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Rosie was 17 when her mum was diagnosed with breast cancer in December 2016. While she was supposed to be revising for A-levels, she was also having to deal with many changes happening at home on top of the usual anxieties of exam season. 

My mum was diagnosed with breast cancer on Wednesday 7th Dec 2016. She was 48 years old, I was 17 and my little brother was 15. The day before, Tues 6th Dec 2016, my grandfather on my Dad’s side passed away from lung cancer. Receiving two awful pieces of information in such quick succession was so overwhelming for our family, particularly for myself and my brother. My memories of the next few days and weeks are very hazy; I think we were all stunned with emotions and didn’t know exactly how to take all of this news. Navigating through the next few weeks was really tough, but we didn’t have a choice but to muddle through. 

When Mum was diagnosed, I didn’t know much about breast cancer which made it harder to understand and come to terms with. I didn’t know what was going to happen to my Mum so everything felt overwhelming, and to be honest, terrifying! I’d been aware of other people getting diagnosed with breast cancer but had never thought of it affecting my family’s life. After Mum was diagnosed, I did a lot more research into breast cancer and tried to get clued up on the signs and symptoms so I knew what I needed to be aware of. It was then that I stumbled upon CoppaFeel! who have since become such a valuable resource in my quest to stay informed, and they helped me to understand exactly what my Mum was going through.

It’s often forgotten the effects that a diagnosis can have on the wider family of someone going through treatment.”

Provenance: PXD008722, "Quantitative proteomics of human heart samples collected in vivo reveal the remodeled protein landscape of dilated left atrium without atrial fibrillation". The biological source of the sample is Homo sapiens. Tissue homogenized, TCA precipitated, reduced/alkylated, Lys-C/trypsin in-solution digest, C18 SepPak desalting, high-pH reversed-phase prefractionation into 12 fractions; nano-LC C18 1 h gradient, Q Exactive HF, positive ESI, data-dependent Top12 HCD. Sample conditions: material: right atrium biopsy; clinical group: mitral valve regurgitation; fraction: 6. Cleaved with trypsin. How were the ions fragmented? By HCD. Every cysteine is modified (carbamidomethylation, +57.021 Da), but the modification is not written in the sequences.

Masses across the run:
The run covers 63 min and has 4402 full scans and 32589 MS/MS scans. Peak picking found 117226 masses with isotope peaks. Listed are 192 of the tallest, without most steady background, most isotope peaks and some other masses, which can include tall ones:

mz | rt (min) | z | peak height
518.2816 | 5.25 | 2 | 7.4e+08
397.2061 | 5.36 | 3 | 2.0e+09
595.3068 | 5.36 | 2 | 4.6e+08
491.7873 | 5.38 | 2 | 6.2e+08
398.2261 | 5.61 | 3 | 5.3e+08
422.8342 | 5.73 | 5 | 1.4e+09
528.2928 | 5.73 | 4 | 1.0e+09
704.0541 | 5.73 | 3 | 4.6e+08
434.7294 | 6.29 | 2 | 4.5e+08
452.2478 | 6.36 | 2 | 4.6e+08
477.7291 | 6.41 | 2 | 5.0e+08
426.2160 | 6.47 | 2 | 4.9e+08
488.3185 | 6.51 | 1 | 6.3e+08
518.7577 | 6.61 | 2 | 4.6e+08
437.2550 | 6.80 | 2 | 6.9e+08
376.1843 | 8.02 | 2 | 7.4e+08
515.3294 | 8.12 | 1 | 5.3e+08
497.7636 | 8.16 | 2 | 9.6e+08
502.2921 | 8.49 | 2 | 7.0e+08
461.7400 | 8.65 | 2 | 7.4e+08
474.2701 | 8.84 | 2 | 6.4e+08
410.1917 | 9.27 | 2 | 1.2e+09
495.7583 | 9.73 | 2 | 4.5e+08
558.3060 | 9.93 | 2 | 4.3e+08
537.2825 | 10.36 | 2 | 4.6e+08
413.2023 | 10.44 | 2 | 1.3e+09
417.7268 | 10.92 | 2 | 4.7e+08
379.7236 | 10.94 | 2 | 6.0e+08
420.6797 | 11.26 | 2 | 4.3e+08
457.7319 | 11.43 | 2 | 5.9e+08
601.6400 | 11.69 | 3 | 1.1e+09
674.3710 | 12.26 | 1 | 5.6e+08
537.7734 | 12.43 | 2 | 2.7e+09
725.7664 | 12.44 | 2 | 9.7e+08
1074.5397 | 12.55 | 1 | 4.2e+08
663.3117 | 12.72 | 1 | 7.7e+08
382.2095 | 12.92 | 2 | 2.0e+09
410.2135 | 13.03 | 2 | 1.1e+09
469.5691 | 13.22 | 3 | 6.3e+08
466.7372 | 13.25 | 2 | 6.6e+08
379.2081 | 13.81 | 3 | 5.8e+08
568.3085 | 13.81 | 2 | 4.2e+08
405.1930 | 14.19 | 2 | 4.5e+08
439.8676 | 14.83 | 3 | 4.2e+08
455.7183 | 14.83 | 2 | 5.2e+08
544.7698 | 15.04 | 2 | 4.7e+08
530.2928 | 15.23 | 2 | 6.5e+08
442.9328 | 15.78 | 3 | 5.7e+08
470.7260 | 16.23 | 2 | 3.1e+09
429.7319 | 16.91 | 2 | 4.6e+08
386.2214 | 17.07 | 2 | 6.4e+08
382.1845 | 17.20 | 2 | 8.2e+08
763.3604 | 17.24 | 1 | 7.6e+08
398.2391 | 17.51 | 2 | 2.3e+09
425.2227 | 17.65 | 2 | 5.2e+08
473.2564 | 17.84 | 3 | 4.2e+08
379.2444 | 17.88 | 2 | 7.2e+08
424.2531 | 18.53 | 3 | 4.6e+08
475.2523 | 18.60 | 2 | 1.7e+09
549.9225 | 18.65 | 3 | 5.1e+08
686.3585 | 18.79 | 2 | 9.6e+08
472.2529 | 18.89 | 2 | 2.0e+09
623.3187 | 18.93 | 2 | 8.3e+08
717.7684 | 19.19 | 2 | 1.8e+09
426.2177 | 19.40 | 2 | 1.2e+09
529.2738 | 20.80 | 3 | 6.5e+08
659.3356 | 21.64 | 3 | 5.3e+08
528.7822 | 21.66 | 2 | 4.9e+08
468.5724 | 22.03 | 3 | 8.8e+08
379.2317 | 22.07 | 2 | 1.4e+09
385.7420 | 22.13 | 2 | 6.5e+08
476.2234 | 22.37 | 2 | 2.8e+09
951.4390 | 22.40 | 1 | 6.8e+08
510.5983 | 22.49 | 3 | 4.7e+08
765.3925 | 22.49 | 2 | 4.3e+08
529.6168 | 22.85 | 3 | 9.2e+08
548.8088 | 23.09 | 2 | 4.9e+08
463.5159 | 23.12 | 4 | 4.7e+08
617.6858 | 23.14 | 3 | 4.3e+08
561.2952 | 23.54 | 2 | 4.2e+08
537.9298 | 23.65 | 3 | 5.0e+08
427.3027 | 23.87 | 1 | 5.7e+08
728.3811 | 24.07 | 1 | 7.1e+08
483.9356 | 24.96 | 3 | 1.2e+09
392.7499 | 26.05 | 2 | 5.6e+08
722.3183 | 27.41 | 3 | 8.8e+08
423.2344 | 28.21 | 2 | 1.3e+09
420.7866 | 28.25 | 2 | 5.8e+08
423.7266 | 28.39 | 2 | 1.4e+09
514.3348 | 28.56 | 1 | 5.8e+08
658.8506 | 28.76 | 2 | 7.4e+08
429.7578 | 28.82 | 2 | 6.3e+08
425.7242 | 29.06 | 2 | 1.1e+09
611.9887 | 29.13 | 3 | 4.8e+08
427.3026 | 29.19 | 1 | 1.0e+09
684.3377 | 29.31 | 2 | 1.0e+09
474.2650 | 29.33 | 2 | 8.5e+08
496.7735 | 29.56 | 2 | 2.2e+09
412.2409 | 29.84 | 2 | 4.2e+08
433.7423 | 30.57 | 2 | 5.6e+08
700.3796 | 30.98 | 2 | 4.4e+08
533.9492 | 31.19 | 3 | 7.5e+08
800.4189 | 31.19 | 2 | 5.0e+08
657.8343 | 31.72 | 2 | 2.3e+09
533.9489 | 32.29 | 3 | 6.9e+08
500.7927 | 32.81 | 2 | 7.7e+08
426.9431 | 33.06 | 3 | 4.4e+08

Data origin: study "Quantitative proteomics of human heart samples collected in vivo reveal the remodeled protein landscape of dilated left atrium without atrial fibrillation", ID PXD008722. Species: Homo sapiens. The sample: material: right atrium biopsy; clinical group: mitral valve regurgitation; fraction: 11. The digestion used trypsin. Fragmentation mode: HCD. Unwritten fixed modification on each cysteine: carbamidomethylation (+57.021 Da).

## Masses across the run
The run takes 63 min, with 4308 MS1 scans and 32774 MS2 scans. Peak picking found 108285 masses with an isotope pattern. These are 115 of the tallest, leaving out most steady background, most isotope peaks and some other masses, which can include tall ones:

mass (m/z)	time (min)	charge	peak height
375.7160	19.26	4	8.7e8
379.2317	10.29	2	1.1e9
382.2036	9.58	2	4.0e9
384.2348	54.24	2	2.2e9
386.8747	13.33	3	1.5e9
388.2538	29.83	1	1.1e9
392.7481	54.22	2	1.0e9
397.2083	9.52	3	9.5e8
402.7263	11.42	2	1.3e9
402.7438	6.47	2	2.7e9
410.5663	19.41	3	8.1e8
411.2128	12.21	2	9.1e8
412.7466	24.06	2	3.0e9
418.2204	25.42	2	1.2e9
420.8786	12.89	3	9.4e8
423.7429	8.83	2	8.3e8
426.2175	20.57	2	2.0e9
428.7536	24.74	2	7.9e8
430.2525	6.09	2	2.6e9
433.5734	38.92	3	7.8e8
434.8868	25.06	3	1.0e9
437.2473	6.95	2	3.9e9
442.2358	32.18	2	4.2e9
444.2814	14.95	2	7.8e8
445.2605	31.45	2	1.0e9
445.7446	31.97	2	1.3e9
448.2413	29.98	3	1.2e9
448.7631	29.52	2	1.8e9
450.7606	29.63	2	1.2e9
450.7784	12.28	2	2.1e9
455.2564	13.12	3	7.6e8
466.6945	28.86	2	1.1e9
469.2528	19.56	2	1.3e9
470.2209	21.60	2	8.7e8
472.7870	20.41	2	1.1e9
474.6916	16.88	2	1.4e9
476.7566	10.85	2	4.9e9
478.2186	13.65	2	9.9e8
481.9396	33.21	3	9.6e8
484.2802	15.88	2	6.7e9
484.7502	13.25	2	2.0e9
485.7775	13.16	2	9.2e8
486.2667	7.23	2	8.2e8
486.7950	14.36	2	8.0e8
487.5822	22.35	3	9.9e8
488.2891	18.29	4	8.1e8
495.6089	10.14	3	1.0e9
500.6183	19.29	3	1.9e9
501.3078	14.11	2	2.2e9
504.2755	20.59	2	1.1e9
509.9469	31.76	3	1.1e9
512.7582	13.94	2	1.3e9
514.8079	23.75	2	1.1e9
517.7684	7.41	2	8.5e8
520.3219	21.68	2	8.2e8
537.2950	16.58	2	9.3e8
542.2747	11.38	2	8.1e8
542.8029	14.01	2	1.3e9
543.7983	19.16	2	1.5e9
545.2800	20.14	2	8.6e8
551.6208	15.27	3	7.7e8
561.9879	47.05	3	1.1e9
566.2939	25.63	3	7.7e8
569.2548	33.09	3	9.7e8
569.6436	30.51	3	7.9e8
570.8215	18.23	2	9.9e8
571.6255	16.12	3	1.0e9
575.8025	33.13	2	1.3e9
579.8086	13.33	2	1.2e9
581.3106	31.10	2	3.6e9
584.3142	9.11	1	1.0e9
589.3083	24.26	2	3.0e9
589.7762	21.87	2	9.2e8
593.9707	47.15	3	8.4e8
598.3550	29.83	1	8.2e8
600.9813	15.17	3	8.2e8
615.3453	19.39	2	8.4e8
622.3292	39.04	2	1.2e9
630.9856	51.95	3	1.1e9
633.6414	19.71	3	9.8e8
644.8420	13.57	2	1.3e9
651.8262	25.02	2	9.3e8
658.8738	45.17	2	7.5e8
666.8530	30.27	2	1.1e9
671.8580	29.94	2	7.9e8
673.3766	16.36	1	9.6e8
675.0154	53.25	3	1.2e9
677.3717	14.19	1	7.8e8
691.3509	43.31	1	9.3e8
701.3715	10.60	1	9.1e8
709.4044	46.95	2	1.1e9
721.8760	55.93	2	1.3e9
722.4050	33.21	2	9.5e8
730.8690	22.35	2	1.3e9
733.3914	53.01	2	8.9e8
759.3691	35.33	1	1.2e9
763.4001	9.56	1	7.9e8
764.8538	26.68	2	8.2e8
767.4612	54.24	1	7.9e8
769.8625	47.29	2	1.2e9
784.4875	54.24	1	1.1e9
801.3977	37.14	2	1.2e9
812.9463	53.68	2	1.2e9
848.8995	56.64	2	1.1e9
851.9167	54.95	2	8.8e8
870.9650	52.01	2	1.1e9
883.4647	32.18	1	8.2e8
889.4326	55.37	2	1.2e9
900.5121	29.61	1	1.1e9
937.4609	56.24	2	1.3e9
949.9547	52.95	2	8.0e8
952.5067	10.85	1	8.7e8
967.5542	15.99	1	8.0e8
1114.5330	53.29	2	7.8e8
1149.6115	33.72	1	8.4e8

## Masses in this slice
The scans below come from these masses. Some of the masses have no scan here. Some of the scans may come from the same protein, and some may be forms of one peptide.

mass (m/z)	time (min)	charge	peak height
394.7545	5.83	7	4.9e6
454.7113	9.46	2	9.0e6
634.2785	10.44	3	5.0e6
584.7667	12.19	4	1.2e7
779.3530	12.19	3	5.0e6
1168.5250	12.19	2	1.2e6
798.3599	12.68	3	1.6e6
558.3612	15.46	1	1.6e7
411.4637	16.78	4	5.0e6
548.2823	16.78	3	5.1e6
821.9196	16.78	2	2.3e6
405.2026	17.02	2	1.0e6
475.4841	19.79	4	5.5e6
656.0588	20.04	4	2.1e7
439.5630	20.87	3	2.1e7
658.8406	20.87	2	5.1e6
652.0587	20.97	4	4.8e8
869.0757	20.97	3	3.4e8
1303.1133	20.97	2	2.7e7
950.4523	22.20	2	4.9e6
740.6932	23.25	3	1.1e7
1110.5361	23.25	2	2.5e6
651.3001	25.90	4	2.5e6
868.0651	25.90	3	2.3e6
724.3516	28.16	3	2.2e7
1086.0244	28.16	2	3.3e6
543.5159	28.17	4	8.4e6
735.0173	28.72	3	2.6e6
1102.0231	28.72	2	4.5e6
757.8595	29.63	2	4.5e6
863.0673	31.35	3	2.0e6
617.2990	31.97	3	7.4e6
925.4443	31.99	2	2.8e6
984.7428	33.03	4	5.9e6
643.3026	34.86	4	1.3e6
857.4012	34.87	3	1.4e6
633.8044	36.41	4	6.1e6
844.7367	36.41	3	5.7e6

My brother and I had a tricky time at school following my Mum’s diagnosis; I was in Year 13 and my brother was in Year 11, which are pivotal times in schooling as we were supposed to be preparing and revising for our A Levels and GCSEs respectively. On top of the usual anxieties of exam season, we were also having to deal with all the changes happening at home – with Mum’s health and strength being affected by chemotherapy. I don’t think either of us got the grades we could have, had this not been going on. Having said that, we are lucky as it hasn’t affected us in the long run and we’re both still living the lives we wanted to. I would never regret prioritsing looking after my Mum over revising for my A Levels – grades may be important, but nothing is more important than family. 

The following September I went off to University and felt incredibly guilty leaving my Mum and brother behind whilst she was still undergoing treatment and countless surgeries. Up until this point, I had been there  throughout her whole diagnosis so I felt like I was just leaving them both. I knew I had to carry on my life and University was the next step, but the guilt still followed me; especially as I am the eldest and now my little brother was going to have to take on the responsibility. 

I think it’s amazing that CoppaFeel!’s focus is educating young people, and facilitating important conversations about our health.”

I’ve learnt so much about my own body since starting university that I otherwise wouldn’t have been aware of. One of the main things was that some contraceptive pills can increase your risk of breast cancer (particularly if you have family history). I’ve always made doctors aware about my family’s situation, however my local GP, who knew all about Mum’s situation, was shocked when I came to him with my prescription request and told me I should never have been put on this pill in the first place. I came off it right away, and have since been placed on a different contraceptive that is much safer for me. I’m so angry with the doctors at my uni who put me on this pill, and hate to think that this might have long term effects on my health. Having this knowledge is so important, I now feel more empowered to take my health into my own hands and speak up if things don’t feel quite right for me. 

We’re so lucky that my Mum made an incredible recovery and is doing well today. She still experiences pain from her reconstruction surgery, and we had to be so careful during the height of Covid to keep her protected which was also really tough. Coming through to the other side of her recovery and seeing her doing so well today makes me feel so inspired but also so grateful.

I am in total awe of her strength and courage and I feel extremely proud to call her my Mum.” 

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